Modular data centers have been touted as more scalable, more reliable, and more energy efficient than any type of data center before them. But they really aren’t so new a concept.

Intel Corporation began rolling out high-density chip-simulation data centers nearly a decade ago based upon a prototypical design of constant size and power density and with the same IT, power and cooling systems everywhere. This approach made it easy for them to manage their operating efficiencies and to deploy their resources incrementally over time as demand increased. Several years later, HP got into the act on a larger scale by rolling out several 100,000-square-foot (sq ft) data centers to consolidate its global resources and prepare for escalating growth projections. Each center was designed to provide four 25,000-sq-ft pods with dynamic power and cooling controls ready to respond to IT demand in real time.

Since then, everyone has gotten into the act, with the likes of 365 Inc and Digital Realty Trust rolling out smaller data center pods. These developments have convinced most all of us that the future lies in smaller, more controllable environments that are more energy efficient, more operationally efficient, more flexible, more scalable, more reliable, and more maintainable than ever before. Not bad … so, what else could we ask for?


Facilities designers like to size each module to match a specific set of power delivery equipment so that standard UPS, generator, and switch-gear sizes can applied effectively and without over-sizing these components or cooling systems.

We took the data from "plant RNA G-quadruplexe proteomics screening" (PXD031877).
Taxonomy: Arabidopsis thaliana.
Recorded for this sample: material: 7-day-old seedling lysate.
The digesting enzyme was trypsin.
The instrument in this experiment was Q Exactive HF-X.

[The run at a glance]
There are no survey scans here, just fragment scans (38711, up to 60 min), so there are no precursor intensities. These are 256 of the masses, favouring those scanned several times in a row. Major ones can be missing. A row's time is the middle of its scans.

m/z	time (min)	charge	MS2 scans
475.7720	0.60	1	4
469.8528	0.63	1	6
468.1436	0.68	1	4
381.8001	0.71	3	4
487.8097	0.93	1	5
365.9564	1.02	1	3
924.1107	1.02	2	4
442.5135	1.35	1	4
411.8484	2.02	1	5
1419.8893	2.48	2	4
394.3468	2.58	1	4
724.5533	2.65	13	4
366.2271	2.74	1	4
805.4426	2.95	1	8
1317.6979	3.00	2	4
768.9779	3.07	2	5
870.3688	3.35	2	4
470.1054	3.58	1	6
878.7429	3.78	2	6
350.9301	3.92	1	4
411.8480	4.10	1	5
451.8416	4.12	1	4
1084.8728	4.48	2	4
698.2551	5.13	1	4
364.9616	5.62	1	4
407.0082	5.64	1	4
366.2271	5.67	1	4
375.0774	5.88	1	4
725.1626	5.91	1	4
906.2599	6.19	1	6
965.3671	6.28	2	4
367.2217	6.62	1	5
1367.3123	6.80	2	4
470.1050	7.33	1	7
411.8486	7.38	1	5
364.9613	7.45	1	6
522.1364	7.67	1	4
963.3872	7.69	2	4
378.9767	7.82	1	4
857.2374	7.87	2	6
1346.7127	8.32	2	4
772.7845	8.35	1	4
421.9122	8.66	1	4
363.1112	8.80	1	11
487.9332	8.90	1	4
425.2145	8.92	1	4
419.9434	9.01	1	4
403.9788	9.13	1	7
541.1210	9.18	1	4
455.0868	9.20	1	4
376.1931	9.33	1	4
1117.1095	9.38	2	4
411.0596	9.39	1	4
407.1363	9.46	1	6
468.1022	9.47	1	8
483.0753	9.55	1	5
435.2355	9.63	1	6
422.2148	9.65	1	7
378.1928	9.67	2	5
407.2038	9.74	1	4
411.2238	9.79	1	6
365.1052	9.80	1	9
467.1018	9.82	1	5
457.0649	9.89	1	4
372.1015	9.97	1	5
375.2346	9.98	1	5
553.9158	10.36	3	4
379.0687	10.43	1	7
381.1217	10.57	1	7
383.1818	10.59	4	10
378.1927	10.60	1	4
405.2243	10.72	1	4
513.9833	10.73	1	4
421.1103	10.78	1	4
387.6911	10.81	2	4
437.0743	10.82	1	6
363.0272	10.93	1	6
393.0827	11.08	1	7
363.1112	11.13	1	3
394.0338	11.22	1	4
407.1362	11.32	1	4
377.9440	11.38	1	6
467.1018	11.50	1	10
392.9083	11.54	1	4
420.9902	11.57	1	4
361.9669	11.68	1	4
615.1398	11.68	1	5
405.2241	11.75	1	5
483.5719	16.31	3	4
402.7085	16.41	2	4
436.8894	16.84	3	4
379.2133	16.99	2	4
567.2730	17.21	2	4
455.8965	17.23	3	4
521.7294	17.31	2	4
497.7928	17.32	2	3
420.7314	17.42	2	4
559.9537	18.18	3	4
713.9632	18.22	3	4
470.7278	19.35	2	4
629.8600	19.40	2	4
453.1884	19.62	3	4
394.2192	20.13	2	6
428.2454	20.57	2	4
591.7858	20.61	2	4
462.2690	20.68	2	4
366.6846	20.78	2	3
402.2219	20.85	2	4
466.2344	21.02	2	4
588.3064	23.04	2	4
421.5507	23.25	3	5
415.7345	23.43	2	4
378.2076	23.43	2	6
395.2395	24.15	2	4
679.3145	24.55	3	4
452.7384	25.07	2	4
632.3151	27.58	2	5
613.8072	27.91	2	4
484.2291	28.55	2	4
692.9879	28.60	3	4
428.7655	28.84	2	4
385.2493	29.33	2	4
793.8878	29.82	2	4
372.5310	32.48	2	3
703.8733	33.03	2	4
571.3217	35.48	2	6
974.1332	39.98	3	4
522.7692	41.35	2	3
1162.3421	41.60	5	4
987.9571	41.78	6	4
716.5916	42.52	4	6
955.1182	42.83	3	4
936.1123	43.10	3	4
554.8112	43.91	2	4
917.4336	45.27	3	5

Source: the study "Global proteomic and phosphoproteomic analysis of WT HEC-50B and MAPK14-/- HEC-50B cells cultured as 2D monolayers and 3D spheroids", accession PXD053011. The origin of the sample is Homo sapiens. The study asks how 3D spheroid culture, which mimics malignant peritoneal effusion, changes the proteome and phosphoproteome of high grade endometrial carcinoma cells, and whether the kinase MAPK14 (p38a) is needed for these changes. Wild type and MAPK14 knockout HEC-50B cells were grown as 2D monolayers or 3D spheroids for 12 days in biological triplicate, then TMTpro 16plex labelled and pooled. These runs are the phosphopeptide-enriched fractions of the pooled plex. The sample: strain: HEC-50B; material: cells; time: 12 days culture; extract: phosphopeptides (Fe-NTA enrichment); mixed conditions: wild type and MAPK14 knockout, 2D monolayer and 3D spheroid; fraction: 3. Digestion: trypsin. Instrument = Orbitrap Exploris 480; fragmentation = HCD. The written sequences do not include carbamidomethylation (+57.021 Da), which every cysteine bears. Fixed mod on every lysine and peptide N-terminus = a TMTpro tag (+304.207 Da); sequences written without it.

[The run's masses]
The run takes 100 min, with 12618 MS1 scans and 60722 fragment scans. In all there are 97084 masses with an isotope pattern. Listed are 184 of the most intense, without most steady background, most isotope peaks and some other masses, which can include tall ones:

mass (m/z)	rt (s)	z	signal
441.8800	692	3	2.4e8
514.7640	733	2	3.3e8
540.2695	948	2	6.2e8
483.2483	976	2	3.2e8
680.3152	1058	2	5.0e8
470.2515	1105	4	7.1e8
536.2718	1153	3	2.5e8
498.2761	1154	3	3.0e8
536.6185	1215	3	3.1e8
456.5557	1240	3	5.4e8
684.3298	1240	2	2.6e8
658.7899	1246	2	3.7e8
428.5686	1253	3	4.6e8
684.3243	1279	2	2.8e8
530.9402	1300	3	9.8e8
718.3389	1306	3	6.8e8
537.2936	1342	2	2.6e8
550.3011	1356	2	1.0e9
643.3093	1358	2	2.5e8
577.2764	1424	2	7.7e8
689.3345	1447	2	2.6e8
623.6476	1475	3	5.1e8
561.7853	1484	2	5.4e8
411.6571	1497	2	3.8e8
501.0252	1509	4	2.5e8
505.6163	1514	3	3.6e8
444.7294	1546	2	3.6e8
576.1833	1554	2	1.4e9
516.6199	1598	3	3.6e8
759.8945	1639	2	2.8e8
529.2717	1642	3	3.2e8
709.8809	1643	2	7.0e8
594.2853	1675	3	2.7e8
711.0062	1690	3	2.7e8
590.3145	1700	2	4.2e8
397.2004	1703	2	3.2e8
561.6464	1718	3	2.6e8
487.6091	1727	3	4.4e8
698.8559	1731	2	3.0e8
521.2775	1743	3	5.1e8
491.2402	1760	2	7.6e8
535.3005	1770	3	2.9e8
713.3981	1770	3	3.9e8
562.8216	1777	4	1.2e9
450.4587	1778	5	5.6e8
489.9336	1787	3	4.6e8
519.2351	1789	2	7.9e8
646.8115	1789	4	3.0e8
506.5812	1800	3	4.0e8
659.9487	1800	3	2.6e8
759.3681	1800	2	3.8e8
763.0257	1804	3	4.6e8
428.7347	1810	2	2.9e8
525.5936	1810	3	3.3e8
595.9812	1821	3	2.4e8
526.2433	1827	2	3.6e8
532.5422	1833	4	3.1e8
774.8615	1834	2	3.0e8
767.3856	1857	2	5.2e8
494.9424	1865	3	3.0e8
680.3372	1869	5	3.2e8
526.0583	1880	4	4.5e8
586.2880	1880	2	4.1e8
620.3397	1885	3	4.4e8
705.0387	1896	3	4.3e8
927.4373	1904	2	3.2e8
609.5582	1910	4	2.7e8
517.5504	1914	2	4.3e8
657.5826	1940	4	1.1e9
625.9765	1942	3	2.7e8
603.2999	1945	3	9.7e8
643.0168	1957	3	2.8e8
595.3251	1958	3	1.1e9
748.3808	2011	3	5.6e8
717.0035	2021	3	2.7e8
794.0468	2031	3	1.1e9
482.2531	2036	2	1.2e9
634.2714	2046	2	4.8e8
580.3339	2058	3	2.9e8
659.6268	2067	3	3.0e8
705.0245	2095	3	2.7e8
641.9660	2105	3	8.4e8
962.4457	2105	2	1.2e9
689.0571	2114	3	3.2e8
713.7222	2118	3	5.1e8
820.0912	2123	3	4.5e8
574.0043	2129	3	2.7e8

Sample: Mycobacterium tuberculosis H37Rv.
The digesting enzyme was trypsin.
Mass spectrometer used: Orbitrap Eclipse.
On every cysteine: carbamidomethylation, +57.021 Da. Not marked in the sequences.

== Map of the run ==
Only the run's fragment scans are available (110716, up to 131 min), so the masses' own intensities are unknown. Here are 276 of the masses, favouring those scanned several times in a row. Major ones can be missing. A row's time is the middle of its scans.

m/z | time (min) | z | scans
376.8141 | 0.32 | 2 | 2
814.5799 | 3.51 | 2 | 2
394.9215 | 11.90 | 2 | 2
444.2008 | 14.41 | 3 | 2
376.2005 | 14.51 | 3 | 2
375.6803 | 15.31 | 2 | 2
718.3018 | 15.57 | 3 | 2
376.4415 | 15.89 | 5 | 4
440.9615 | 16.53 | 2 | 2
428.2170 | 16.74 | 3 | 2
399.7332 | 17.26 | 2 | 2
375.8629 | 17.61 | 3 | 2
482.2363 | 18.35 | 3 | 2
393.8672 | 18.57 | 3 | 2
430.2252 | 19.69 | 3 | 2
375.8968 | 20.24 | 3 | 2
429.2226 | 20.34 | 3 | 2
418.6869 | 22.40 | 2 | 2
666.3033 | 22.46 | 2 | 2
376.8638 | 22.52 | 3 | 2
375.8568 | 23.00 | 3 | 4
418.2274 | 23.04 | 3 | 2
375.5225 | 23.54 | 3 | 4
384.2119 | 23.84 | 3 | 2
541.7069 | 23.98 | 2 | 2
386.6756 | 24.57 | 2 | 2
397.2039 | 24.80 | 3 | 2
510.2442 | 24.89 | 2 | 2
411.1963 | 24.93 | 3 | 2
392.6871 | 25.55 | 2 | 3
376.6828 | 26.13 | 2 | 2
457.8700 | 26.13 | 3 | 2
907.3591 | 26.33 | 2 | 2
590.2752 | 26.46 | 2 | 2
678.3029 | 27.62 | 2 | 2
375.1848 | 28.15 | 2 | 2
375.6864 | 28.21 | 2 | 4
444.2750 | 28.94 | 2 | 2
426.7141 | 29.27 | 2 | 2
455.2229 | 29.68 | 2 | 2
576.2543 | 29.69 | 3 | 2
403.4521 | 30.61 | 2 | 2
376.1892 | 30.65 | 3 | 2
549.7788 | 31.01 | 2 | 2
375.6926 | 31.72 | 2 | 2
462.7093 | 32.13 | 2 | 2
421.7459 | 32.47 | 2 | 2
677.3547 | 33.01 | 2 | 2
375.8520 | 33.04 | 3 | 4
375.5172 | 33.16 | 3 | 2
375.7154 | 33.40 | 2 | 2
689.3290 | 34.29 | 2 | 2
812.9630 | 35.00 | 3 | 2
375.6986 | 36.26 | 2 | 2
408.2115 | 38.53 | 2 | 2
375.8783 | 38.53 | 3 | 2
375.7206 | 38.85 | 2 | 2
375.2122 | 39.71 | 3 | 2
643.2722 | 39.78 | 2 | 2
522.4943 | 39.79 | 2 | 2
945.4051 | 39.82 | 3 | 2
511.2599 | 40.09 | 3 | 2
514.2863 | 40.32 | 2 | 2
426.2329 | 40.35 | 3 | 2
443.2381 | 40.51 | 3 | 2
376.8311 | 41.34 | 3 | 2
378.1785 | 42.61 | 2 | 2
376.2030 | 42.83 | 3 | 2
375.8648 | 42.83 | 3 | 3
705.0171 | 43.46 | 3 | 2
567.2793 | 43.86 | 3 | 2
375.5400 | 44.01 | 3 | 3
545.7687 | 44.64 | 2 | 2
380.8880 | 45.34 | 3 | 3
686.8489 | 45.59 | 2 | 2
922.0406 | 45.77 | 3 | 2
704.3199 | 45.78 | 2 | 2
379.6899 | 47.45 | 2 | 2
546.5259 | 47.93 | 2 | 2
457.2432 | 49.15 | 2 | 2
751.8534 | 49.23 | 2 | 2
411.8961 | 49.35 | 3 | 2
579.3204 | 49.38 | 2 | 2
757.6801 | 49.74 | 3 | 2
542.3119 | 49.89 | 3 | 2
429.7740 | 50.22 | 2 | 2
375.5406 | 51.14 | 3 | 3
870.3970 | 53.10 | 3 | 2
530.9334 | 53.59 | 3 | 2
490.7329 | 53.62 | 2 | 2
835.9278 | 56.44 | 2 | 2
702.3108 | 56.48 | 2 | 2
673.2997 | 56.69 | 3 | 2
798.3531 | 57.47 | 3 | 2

Over the last few years, module sizes have shrunk from 3.6 megawatts (MW) to 2.4 MW to 1.2 MW.

IT operators, on the other hand, make us want to believe that a single row or a single aisle of racks sized to the capacity of a single router is closer to the ideal size. That way each module is easy to contain and cool, easy to build out and operate, and easy to monitor and control.

That single row or aisle of racks just might happen to fit into a standard 40-foot (ft) shipping container or maybe a 20-ft container. And those containers offer more than just efficiencies. Containers are universally accepted boxes, ready to be shipped anywhere in the world by rail, ship, or truck. They come prefabricated, pre-tested, and ready for delivery and installation. They are easily removed and returned to duty for technology refreshes and easily removed altogether when a real estate lease comes to an end.

For those of you who haven’t seen it yet, take a look at Microsoft’s online video that demonstrates the ease of fabrication, deployment, and operation of what may be the most efficient data spaces in the world, at